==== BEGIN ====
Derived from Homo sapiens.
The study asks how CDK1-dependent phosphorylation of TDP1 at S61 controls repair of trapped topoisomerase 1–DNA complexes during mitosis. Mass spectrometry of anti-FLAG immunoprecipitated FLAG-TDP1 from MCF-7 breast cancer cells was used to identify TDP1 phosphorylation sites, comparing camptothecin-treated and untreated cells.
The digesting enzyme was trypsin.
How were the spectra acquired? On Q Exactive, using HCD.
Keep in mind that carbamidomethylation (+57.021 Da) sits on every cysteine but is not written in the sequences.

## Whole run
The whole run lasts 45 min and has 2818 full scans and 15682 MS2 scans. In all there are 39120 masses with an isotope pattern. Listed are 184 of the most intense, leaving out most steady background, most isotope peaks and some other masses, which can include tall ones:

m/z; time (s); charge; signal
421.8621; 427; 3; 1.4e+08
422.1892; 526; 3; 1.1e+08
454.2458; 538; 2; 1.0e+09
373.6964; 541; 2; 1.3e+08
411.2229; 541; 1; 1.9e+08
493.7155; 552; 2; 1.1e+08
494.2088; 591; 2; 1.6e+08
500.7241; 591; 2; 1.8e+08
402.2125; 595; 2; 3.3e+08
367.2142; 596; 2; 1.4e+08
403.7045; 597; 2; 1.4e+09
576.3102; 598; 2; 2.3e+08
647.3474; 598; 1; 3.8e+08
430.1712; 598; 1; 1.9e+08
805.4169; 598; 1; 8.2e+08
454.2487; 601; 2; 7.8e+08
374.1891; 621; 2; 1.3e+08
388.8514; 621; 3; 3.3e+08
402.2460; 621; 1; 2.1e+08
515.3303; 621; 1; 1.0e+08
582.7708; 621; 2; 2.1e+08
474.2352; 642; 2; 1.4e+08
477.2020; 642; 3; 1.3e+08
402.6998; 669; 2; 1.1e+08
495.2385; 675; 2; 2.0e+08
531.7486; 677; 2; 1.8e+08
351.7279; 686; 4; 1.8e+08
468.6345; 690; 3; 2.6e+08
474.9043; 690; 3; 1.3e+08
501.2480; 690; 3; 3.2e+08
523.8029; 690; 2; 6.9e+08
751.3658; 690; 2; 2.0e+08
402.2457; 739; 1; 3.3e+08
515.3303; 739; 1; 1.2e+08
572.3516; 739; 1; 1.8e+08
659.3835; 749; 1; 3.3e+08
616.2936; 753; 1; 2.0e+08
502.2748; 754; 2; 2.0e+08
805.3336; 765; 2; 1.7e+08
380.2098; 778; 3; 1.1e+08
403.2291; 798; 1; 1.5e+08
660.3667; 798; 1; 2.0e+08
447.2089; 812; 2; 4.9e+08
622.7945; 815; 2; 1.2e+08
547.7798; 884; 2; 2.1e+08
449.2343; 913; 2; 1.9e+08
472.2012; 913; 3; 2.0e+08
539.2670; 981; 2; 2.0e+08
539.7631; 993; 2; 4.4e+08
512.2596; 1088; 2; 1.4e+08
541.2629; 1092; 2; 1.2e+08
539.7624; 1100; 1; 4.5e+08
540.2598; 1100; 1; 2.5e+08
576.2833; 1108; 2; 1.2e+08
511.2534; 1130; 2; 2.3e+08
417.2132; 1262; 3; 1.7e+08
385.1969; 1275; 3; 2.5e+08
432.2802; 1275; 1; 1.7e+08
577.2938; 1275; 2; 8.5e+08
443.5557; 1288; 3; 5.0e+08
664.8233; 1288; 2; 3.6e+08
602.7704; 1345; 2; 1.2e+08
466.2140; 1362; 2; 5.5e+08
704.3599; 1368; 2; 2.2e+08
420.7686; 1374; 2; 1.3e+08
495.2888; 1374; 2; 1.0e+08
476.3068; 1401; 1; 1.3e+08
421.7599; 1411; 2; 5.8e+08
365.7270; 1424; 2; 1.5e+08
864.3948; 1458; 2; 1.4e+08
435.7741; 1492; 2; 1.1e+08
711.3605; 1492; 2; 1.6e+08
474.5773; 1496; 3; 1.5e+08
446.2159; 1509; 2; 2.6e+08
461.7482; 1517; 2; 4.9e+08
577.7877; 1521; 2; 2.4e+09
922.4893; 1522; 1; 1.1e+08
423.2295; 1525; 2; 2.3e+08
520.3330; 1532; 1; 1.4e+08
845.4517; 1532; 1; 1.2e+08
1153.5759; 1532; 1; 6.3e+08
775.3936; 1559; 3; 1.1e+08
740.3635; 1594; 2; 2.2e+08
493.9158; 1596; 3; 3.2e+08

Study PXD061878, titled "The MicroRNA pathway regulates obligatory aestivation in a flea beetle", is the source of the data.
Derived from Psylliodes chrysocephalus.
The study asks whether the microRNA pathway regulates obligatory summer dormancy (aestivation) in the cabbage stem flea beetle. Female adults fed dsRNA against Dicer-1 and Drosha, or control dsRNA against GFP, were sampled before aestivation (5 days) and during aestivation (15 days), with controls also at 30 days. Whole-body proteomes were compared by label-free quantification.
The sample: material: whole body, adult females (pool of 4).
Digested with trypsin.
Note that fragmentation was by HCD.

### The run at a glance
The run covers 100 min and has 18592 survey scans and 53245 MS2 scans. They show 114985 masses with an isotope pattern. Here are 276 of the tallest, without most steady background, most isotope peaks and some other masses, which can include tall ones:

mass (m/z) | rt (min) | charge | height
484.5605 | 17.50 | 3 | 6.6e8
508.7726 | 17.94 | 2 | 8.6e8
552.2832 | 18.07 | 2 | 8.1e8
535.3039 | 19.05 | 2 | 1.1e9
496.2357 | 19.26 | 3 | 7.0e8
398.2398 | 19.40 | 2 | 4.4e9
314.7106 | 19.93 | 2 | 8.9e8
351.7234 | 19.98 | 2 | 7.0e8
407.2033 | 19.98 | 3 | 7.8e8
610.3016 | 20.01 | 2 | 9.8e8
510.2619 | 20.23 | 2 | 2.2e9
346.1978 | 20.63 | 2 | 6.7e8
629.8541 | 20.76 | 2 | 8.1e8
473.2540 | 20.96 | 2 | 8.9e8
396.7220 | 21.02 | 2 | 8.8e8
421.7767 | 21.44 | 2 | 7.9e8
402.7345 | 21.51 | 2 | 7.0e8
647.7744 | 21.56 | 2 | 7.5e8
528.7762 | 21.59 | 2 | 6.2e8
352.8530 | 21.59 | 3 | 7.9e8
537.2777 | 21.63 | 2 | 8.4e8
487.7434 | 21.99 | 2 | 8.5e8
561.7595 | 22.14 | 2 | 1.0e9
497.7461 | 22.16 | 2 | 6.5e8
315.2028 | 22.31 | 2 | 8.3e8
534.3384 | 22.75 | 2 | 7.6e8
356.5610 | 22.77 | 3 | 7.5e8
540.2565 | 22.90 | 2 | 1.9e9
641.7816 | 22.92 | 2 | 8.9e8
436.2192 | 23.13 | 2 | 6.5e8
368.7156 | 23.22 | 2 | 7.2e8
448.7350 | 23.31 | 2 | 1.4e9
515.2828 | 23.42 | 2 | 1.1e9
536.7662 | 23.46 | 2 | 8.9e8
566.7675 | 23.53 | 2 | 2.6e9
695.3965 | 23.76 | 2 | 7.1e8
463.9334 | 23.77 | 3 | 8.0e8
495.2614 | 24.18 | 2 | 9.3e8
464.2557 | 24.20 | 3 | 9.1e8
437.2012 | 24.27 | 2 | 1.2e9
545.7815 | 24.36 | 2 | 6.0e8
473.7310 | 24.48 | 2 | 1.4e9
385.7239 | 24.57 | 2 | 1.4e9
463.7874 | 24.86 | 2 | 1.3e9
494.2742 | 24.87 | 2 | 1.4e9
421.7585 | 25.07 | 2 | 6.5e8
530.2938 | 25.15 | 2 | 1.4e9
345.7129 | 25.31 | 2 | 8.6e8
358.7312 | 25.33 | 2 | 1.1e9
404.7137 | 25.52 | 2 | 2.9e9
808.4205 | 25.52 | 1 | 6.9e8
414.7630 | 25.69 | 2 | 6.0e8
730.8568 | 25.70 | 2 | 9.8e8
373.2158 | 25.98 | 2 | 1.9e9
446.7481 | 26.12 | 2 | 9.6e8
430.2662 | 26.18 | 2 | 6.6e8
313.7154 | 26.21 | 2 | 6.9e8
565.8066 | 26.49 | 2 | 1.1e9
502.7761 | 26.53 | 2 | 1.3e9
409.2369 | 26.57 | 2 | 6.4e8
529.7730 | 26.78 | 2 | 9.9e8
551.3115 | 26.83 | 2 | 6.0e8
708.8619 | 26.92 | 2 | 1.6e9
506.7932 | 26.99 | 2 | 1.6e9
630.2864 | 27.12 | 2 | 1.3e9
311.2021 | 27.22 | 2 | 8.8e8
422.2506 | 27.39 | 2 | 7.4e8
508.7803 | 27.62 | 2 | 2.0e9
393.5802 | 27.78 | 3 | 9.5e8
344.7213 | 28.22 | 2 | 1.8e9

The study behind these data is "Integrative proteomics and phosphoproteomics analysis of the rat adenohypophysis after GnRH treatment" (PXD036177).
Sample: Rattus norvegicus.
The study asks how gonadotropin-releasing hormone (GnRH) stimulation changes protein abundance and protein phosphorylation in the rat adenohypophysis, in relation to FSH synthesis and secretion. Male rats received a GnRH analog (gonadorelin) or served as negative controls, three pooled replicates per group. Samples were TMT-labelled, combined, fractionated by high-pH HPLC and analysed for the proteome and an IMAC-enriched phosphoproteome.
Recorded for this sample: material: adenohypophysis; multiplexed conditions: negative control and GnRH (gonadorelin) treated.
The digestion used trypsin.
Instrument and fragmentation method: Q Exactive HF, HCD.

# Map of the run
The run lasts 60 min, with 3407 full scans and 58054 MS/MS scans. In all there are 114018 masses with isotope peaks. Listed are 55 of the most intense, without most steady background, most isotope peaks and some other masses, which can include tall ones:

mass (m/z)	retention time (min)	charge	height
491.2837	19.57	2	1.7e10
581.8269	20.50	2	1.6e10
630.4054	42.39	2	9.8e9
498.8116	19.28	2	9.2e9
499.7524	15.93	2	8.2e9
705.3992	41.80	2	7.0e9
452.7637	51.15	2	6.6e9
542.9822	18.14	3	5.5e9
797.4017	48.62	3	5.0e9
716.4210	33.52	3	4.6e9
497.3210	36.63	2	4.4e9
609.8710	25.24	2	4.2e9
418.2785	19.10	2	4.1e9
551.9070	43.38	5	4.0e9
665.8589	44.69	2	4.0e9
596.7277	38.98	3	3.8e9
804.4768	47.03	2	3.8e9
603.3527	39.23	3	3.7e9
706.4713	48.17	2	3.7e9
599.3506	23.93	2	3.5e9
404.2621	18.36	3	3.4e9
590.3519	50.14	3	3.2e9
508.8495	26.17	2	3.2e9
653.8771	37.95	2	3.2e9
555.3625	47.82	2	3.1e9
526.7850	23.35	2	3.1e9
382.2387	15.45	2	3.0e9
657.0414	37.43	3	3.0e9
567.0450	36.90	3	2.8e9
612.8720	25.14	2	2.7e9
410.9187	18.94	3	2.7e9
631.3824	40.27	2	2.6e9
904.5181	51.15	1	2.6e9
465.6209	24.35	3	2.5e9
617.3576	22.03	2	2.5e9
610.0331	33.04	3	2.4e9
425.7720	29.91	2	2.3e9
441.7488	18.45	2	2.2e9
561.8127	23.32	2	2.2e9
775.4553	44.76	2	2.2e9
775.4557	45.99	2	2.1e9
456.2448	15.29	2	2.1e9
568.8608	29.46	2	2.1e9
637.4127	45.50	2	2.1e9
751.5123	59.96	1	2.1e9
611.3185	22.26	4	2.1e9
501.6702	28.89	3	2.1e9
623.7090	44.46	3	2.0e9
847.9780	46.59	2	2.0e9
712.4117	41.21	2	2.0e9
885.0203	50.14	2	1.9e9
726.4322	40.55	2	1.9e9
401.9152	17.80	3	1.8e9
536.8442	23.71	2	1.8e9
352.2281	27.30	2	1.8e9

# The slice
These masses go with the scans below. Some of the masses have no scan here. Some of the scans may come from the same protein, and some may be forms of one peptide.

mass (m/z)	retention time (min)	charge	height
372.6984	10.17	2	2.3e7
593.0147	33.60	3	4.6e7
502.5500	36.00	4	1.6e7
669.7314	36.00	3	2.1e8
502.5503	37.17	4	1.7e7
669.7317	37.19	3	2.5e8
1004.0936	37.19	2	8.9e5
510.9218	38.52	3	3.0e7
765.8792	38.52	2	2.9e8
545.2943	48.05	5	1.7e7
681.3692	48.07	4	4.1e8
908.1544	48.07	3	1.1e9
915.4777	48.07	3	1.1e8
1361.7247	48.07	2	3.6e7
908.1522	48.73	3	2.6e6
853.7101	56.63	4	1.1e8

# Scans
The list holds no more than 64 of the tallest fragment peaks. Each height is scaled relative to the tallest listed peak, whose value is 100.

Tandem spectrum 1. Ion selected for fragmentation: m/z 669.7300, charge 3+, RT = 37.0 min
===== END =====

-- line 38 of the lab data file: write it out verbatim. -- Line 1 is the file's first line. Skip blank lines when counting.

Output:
501.2480; 690; 3; 3.2e+08